CPL unveils WiFi access

Katie writes "The Chicago Public Library unveiled WiFi access at 76 of their 79 libraries today. Further information is available from their news release and if you have a registration, from the Chicago Tribune article on it."

Another Library Goes Wi-Fi

Bob writes "All 17 branches of the Louisville Free Public Library System have now gone Wi-Fi. We get questioned every day "Why aren't you Wi-Fi?

Here's The Story"

British Library gets wireless net

News From The Beeb on the British Library. Visitors to the British Library will be able to get wireless internet access alongside the extensive information available in its famous reading rooms.
Broadband wireless connectivity will be made available in the eleven reading rooms, the auditorium, café, restaurant, and outdoor Piazza area.

British Library gets wireess net. A study revealed that 86% of visitors to the Library carried lapt

Arnie writes "British Library gets wireless net
(from the BBC News)

Visitors to the British Library will be able to get wireless internet access alongside the extensive information available in its famous reading rooms.

Broadband wireless connectivity will be made available in the eleven reading rooms, the auditorium, café, restaurant, and outdoor Piazza area.

A study revealed that 86% of visitors to the Library carried laptops.

The technology has been on trial since May and usage levels make the Library London's most active public hotspot.

Business centre

Previously many were leaving the building to go to a nearby internet café to access their e-mail, the study found.

"At the British Library we are continually exploring ways in which technology can help us to improve services to our users," said Lynne Brindley, chief executive of the British Library.

"Surveys we conducted recently confirmed that, alongside the materials they consult here, our users want to be able to access the internet when they are at the Library for research or to communicate with colleagues," she said.

The service will be priced at £4.50 for an hour's session or £35 for a monthly pass.

The study, conducted by consultancy Building Zones, found that 16% of visitors came to the Library to sit down and use it as a business centre.

This could be because of its proximity to busy mainline stations such as Kings Cross and Euston.

The study also found that people were spending an average of six hours in the building, making it an ideal wireless hotspot.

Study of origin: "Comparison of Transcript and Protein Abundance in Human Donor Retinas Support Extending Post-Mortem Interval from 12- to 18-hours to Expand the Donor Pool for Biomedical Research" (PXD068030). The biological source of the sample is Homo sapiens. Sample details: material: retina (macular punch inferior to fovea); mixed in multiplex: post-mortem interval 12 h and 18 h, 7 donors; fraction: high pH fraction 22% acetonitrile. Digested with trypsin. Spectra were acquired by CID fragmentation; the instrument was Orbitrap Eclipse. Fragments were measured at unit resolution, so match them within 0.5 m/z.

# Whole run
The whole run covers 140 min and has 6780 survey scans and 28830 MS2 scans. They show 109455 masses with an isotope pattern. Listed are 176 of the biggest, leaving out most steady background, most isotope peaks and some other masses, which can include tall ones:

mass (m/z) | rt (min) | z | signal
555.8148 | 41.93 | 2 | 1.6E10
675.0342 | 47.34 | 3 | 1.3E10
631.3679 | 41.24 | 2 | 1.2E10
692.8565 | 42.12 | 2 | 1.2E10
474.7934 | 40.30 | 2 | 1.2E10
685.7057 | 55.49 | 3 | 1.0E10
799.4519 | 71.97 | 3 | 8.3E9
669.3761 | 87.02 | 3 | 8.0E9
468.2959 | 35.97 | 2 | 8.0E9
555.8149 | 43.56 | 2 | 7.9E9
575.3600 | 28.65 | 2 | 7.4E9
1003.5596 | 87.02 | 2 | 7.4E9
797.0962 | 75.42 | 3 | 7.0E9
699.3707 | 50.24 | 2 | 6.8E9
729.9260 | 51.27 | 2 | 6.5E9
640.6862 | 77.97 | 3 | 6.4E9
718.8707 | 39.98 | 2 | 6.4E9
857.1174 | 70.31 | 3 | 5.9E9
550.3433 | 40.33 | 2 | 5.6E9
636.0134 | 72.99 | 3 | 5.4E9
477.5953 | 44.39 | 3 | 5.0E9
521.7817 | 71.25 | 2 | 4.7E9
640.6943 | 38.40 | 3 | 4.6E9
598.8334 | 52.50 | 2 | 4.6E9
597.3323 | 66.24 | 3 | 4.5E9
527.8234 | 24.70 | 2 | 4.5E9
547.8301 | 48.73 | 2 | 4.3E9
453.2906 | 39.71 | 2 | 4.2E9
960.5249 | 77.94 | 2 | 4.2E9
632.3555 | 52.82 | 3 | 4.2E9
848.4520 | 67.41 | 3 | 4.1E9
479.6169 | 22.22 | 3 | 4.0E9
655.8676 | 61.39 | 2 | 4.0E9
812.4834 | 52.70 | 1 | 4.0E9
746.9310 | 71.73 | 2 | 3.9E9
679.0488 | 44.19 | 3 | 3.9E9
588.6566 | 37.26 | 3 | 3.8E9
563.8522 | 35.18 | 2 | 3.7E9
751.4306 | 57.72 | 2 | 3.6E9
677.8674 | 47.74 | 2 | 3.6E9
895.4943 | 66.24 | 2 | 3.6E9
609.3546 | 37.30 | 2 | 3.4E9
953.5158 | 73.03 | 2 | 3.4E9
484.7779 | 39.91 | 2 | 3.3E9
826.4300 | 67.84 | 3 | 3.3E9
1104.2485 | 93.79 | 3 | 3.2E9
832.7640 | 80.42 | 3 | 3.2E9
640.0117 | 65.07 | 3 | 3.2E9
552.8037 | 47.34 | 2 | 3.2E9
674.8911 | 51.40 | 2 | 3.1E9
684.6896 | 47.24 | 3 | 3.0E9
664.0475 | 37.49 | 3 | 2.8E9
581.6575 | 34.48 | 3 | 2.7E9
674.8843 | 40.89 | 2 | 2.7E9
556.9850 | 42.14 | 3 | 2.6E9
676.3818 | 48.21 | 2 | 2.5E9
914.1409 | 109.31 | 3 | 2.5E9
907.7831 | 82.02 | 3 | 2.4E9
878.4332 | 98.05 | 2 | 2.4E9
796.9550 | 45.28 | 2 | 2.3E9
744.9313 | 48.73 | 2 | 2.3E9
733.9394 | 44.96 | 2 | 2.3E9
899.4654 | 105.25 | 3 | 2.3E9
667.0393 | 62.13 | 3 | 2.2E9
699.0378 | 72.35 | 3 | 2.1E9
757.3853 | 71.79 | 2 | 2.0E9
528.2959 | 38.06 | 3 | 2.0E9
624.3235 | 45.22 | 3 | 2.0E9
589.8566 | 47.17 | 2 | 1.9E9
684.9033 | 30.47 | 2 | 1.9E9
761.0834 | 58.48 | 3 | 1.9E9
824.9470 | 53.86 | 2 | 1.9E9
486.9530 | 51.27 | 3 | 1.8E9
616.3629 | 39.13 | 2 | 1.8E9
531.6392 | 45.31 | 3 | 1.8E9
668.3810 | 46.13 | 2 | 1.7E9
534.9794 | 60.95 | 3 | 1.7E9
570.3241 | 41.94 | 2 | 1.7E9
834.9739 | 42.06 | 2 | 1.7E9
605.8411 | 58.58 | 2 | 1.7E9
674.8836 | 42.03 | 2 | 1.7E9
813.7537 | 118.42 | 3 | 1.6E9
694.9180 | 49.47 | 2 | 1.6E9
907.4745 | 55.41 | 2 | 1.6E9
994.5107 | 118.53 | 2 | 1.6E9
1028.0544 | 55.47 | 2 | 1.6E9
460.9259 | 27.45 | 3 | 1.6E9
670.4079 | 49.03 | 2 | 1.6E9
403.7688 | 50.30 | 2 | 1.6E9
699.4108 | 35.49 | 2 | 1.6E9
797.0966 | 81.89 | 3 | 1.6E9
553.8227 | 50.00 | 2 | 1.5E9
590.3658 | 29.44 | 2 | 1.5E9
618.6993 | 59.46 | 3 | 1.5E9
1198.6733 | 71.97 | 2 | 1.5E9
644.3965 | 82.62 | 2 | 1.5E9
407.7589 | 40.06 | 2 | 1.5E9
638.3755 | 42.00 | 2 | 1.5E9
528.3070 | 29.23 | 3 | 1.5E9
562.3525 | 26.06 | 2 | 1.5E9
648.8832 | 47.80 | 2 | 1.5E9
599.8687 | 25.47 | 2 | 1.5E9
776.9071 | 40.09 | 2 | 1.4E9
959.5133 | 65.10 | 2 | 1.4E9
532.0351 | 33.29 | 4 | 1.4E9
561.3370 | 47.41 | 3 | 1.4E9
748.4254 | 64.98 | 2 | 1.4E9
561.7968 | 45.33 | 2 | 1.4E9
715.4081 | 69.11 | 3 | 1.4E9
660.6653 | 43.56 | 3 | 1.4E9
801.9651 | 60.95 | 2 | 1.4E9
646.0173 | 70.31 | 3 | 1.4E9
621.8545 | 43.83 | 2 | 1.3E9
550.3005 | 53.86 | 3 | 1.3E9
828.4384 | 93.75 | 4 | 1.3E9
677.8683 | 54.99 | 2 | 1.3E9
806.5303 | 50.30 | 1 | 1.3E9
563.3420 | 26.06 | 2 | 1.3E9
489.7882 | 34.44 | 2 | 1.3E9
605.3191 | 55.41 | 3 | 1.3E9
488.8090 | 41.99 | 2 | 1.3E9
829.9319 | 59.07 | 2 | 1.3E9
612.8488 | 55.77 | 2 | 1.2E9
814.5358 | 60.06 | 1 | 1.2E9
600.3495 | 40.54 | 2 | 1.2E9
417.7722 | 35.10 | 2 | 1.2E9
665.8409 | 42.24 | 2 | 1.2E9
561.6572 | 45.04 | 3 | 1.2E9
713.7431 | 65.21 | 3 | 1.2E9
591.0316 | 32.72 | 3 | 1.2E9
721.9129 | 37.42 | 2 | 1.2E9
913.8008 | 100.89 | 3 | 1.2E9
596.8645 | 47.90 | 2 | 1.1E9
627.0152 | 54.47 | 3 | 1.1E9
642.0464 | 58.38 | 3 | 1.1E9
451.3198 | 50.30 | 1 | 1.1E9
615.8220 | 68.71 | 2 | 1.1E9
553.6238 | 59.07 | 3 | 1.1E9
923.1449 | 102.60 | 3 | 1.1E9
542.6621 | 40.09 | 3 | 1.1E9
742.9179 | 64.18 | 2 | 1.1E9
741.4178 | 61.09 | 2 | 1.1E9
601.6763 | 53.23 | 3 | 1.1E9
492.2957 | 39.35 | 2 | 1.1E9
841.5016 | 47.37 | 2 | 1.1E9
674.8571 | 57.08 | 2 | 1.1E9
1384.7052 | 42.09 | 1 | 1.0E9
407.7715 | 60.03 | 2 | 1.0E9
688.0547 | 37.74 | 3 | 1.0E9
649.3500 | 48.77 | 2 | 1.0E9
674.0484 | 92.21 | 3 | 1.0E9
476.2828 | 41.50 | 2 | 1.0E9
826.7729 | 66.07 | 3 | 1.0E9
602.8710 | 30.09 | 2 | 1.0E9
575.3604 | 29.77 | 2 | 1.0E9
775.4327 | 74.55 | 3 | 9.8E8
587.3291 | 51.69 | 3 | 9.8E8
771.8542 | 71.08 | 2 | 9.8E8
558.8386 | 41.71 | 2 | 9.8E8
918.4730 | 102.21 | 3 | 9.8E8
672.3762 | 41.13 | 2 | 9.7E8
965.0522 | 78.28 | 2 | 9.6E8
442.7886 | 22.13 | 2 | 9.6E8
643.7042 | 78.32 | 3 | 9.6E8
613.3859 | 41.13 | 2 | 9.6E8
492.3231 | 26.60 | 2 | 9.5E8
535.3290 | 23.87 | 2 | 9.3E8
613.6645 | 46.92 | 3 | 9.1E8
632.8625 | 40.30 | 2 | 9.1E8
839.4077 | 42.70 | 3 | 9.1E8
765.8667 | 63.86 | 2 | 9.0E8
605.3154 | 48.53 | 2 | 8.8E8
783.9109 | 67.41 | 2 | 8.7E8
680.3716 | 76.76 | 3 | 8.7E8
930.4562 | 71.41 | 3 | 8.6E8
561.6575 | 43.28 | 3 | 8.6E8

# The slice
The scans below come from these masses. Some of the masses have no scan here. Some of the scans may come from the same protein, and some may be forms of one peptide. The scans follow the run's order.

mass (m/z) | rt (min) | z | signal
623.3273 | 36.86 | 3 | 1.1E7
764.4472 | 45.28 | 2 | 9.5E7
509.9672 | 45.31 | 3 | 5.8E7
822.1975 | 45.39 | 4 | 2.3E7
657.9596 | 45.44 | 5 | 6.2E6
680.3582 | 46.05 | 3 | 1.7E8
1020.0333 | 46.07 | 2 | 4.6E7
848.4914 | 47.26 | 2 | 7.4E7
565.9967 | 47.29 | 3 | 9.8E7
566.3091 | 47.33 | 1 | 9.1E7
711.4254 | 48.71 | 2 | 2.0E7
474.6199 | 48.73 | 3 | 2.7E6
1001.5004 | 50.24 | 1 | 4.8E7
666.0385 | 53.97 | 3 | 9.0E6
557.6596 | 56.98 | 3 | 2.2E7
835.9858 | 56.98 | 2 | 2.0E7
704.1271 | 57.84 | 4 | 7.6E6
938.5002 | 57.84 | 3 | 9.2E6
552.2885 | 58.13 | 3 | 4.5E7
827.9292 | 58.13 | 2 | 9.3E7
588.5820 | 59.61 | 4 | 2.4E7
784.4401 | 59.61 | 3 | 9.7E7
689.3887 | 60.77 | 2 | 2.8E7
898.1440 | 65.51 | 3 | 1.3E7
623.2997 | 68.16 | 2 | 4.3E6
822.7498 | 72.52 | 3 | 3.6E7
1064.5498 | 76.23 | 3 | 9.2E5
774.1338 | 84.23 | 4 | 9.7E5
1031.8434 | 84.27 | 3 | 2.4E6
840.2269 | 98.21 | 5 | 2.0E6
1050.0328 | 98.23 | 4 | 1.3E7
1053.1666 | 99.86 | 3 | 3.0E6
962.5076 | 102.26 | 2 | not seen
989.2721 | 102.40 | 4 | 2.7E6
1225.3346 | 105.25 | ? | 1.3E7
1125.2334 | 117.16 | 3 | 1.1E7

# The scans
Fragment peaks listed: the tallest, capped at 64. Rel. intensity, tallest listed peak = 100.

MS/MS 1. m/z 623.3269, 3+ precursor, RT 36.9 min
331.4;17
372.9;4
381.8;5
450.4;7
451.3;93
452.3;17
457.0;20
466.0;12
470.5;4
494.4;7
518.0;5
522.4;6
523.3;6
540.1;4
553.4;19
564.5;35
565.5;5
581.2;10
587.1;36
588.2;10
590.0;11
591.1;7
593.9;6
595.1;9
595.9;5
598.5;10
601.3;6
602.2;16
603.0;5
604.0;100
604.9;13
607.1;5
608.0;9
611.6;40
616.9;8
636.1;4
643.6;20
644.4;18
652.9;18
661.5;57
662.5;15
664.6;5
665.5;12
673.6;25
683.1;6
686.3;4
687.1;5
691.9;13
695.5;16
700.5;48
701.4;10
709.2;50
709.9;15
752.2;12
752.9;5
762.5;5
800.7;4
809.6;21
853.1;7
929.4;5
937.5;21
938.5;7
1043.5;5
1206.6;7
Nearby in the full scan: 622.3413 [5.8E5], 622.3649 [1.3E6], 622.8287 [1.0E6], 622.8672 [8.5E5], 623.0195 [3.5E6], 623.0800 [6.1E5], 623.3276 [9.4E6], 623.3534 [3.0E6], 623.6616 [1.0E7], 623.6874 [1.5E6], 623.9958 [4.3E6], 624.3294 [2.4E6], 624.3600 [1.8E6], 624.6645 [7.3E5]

Since May the service has registered 1,200 sessions per week, making it London's most active public hotspot.

The majority of visitors wanted to be able to access their e-mail as well as the British Library catalogue.

The service has been rolled out in partnership with wireless provider The Cloud and Hewlett Packard.

Extensive catalogue

It will operate independently from the Library's existing network.

The British Library receives around 3,000 visitors each day and serves around 500,000 readers each year.

People come to view resources which include the world's largest collection of patents and the UK's most extensive collection of science, technology and medical information.

The Library receives between three and four million requests from remote users around the world each year.

Story from BBC NEWS:

http://news.bbc.co.uk/go/pr/fr/-/1/hi/technology/4 020241.stm

Published: 2004/11/18 08:12:26 GMT




SFLAN Web Archive Experimental Free Wireless in San Fransico

http://search-engines-web.com/ writes "http://www.archive.org/web/sflan.php

SFLan -- Community WirelessWhat if you could surf the net wherever you go with no strings or wires attached?SFLan is an experimental wireless community network in San Francisco. We aim to build a wireless network with LAN characteristics on a metropolitan scale.SFLan is:open: Everyone can join.symmetrical: Upload speeds are the same as download speeds.server-friendly: You get real, routable IP numbers.distributed: You own your equipment.fast: 100 Kbps to 5 Mbps: Enough to stream video. Getting faster every year.wireless: The backbone is rooftop-to-rooftop, connected to datacenters.free: No monthly charges.How to join SFLan:With a laptop: Be in the vicinity of a SFLan node. Associate with it: The SSID is sflanNN, where NN is the number of node, e.g. sflan13. No WEP. You'll get an IP number assigned via DHCP.With a house: Contact us. (Please include your address and a phone number.) Find out if you have line of sight to another SFLan node, buy a node, and we'll put it on your roof.Legal notice:SFLan is a free wireless Internet service provider that offers the transmission, routing, or providing of connections for digital online communications, between or among points specified by a user, of material of the user's choosing, without modification to the content of the material as sent or received.In appropriate circumstances, it is SFLan's policy to terminate users of our system who are repeat infringers of intellectual property rights.SFLan is currently in beta. Active node count: 30.

There is also a forum where users help eachother and make suggestions"

Philly First Wi-FI City?

Philadelphi may be the first major city to be equipped with Wi-Fi access throughout its 135 sq. mi. according this this AP story. If the proposal presented to the Mayor on December 10 is successful, the plan is for the city to be wireless by Summer 2006.